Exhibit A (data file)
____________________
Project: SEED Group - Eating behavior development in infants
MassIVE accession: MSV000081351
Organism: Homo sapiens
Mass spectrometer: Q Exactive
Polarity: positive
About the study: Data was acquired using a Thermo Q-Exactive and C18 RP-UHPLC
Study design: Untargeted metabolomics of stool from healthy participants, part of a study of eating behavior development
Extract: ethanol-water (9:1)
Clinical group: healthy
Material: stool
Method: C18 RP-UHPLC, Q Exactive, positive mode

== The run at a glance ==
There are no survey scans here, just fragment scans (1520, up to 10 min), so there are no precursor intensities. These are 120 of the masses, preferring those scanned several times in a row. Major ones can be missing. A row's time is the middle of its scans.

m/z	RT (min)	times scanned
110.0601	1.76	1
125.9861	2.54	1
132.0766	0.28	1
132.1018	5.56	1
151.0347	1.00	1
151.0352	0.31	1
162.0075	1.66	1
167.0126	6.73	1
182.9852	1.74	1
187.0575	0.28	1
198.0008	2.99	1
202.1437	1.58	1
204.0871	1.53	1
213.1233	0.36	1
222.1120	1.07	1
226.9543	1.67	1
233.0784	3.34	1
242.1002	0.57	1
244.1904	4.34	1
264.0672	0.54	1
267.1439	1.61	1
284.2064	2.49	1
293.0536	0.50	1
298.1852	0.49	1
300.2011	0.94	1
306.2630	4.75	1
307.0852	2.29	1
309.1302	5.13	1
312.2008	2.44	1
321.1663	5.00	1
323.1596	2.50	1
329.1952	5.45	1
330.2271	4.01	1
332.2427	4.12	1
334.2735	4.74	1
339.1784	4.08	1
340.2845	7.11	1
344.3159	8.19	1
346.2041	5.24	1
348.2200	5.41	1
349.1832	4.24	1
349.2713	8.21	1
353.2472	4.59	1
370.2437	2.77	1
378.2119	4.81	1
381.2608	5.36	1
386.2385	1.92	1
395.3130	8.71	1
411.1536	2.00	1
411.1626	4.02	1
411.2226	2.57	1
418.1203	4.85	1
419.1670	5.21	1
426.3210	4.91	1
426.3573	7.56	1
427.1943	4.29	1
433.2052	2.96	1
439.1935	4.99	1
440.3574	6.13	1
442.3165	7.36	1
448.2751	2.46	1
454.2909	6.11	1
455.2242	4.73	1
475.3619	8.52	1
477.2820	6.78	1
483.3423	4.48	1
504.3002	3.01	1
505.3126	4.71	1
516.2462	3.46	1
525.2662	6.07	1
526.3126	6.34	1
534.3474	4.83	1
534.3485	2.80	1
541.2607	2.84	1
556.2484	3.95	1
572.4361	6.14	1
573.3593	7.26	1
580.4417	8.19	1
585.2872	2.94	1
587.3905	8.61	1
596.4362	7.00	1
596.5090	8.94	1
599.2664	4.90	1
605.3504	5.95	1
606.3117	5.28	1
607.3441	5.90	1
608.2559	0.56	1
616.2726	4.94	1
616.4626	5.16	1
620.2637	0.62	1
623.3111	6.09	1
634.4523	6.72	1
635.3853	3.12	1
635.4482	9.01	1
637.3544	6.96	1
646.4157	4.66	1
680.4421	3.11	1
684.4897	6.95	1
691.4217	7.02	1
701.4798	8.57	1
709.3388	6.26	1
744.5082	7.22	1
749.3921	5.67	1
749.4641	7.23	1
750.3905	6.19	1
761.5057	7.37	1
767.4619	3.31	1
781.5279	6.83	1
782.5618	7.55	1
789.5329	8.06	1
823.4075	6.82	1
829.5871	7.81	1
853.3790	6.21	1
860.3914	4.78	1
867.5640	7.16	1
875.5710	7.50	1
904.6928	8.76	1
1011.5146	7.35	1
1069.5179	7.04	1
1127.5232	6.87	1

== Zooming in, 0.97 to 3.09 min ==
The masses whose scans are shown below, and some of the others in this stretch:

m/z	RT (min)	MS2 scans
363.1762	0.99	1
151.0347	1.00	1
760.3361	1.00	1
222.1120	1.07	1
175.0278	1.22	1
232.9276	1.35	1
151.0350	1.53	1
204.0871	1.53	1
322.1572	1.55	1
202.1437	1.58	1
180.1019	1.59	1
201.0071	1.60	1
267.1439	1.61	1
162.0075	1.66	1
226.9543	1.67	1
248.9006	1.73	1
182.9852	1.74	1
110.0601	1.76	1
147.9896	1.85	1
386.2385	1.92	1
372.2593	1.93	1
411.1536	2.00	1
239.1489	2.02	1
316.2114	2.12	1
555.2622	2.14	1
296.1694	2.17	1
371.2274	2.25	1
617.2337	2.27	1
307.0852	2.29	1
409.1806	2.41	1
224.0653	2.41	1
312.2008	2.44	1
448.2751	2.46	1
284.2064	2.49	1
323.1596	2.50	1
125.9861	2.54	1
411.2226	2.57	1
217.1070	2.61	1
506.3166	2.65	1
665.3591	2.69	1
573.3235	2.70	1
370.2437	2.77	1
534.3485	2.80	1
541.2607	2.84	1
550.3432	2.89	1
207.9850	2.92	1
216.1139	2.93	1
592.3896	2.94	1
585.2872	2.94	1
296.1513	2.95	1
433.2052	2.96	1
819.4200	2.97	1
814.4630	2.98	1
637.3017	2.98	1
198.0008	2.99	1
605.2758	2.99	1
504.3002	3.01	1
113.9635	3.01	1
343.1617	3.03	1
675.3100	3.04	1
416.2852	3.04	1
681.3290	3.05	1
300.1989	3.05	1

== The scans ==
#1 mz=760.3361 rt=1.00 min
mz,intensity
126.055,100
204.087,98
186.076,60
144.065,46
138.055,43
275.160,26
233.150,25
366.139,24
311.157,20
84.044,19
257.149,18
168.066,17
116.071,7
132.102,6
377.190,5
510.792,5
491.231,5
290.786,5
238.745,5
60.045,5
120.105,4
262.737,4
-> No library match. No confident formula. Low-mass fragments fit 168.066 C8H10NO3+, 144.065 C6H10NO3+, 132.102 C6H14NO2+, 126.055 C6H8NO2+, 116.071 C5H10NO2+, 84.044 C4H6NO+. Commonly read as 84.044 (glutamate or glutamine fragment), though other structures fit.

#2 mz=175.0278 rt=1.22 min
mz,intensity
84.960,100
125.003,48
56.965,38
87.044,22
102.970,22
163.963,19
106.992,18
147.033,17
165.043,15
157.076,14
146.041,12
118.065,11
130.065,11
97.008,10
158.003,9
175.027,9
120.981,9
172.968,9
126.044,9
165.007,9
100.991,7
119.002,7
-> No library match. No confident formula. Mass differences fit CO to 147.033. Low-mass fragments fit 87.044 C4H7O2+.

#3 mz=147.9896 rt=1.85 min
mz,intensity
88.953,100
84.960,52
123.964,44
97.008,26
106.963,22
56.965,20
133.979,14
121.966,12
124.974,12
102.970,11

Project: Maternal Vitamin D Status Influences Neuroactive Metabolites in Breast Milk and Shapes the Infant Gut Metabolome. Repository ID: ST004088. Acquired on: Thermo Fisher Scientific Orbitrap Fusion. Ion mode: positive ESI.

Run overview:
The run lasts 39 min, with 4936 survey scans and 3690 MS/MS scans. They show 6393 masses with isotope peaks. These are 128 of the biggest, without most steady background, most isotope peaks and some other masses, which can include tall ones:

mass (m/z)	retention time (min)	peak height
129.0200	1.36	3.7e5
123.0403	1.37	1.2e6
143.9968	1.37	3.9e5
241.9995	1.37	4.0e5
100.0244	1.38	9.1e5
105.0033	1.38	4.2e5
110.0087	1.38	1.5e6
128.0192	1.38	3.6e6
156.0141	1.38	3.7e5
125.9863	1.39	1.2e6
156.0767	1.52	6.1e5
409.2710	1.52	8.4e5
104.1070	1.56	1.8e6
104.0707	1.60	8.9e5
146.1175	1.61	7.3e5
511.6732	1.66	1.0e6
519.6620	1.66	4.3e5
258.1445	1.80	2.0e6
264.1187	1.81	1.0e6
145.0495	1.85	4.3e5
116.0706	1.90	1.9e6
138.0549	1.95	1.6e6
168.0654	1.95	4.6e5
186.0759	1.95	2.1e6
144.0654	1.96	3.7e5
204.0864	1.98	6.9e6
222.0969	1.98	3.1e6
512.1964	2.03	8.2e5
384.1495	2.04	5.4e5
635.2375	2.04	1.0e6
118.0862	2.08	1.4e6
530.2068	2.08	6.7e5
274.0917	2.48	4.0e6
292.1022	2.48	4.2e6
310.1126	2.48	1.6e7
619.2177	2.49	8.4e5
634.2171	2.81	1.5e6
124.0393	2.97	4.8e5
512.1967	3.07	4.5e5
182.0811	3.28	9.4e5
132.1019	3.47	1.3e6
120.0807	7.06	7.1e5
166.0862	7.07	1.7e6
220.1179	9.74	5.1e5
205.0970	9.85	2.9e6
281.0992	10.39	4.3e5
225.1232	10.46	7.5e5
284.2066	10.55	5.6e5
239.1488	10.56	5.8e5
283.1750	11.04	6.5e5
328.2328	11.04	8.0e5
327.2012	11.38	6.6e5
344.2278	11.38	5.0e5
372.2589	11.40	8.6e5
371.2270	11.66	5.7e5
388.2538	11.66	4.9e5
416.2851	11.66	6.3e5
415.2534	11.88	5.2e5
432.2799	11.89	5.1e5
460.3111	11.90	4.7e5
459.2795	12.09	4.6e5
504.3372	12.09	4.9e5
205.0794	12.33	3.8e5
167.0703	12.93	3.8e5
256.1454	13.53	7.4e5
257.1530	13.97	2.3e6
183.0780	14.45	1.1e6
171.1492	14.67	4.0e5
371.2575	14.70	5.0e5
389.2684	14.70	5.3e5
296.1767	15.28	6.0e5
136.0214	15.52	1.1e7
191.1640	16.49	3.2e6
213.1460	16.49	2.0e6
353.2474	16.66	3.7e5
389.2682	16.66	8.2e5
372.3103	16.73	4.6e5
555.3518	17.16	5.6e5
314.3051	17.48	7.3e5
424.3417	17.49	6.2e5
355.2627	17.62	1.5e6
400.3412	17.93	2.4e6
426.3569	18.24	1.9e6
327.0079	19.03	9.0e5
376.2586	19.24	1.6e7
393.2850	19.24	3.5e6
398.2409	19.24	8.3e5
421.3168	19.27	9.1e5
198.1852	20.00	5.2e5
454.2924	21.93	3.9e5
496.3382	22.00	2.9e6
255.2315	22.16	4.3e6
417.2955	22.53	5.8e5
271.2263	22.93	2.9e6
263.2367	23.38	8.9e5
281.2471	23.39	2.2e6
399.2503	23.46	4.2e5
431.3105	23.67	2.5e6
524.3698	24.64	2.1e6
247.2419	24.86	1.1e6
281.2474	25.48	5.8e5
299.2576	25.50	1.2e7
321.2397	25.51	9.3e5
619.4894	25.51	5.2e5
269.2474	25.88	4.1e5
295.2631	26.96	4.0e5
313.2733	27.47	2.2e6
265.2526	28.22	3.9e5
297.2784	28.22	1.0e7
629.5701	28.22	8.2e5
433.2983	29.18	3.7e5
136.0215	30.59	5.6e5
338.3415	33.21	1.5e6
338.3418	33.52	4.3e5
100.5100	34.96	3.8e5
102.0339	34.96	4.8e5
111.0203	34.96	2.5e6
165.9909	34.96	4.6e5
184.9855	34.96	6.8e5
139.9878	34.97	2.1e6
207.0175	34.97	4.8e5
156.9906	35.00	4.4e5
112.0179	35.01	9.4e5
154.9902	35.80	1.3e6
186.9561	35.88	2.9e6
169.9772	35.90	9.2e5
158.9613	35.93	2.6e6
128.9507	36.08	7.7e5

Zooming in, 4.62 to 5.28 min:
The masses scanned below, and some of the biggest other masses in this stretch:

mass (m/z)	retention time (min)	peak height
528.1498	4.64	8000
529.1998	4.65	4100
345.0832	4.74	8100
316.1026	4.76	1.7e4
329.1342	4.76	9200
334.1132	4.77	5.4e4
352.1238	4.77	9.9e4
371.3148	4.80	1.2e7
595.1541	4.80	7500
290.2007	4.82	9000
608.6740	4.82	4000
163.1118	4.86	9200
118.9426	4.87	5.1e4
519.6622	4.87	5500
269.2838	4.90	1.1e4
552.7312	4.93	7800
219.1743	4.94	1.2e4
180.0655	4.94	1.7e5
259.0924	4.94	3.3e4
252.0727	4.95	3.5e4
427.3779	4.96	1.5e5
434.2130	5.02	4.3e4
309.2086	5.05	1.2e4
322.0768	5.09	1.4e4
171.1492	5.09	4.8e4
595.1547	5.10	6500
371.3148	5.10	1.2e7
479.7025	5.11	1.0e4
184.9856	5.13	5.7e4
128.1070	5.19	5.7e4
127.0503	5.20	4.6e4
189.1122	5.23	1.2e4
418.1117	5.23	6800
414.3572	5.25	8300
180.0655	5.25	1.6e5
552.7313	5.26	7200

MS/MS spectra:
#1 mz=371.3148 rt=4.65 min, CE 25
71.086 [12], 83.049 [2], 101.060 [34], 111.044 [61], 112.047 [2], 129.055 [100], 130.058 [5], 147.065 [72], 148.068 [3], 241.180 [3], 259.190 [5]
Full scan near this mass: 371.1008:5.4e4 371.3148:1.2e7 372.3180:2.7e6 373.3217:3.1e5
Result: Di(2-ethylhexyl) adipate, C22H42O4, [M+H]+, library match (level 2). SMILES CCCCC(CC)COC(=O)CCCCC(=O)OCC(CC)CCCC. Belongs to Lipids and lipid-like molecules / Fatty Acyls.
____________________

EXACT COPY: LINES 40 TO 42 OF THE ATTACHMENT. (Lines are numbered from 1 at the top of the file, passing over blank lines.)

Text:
306.2630	4.75	1
307.0852	2.29	1
309.1302	5.13	1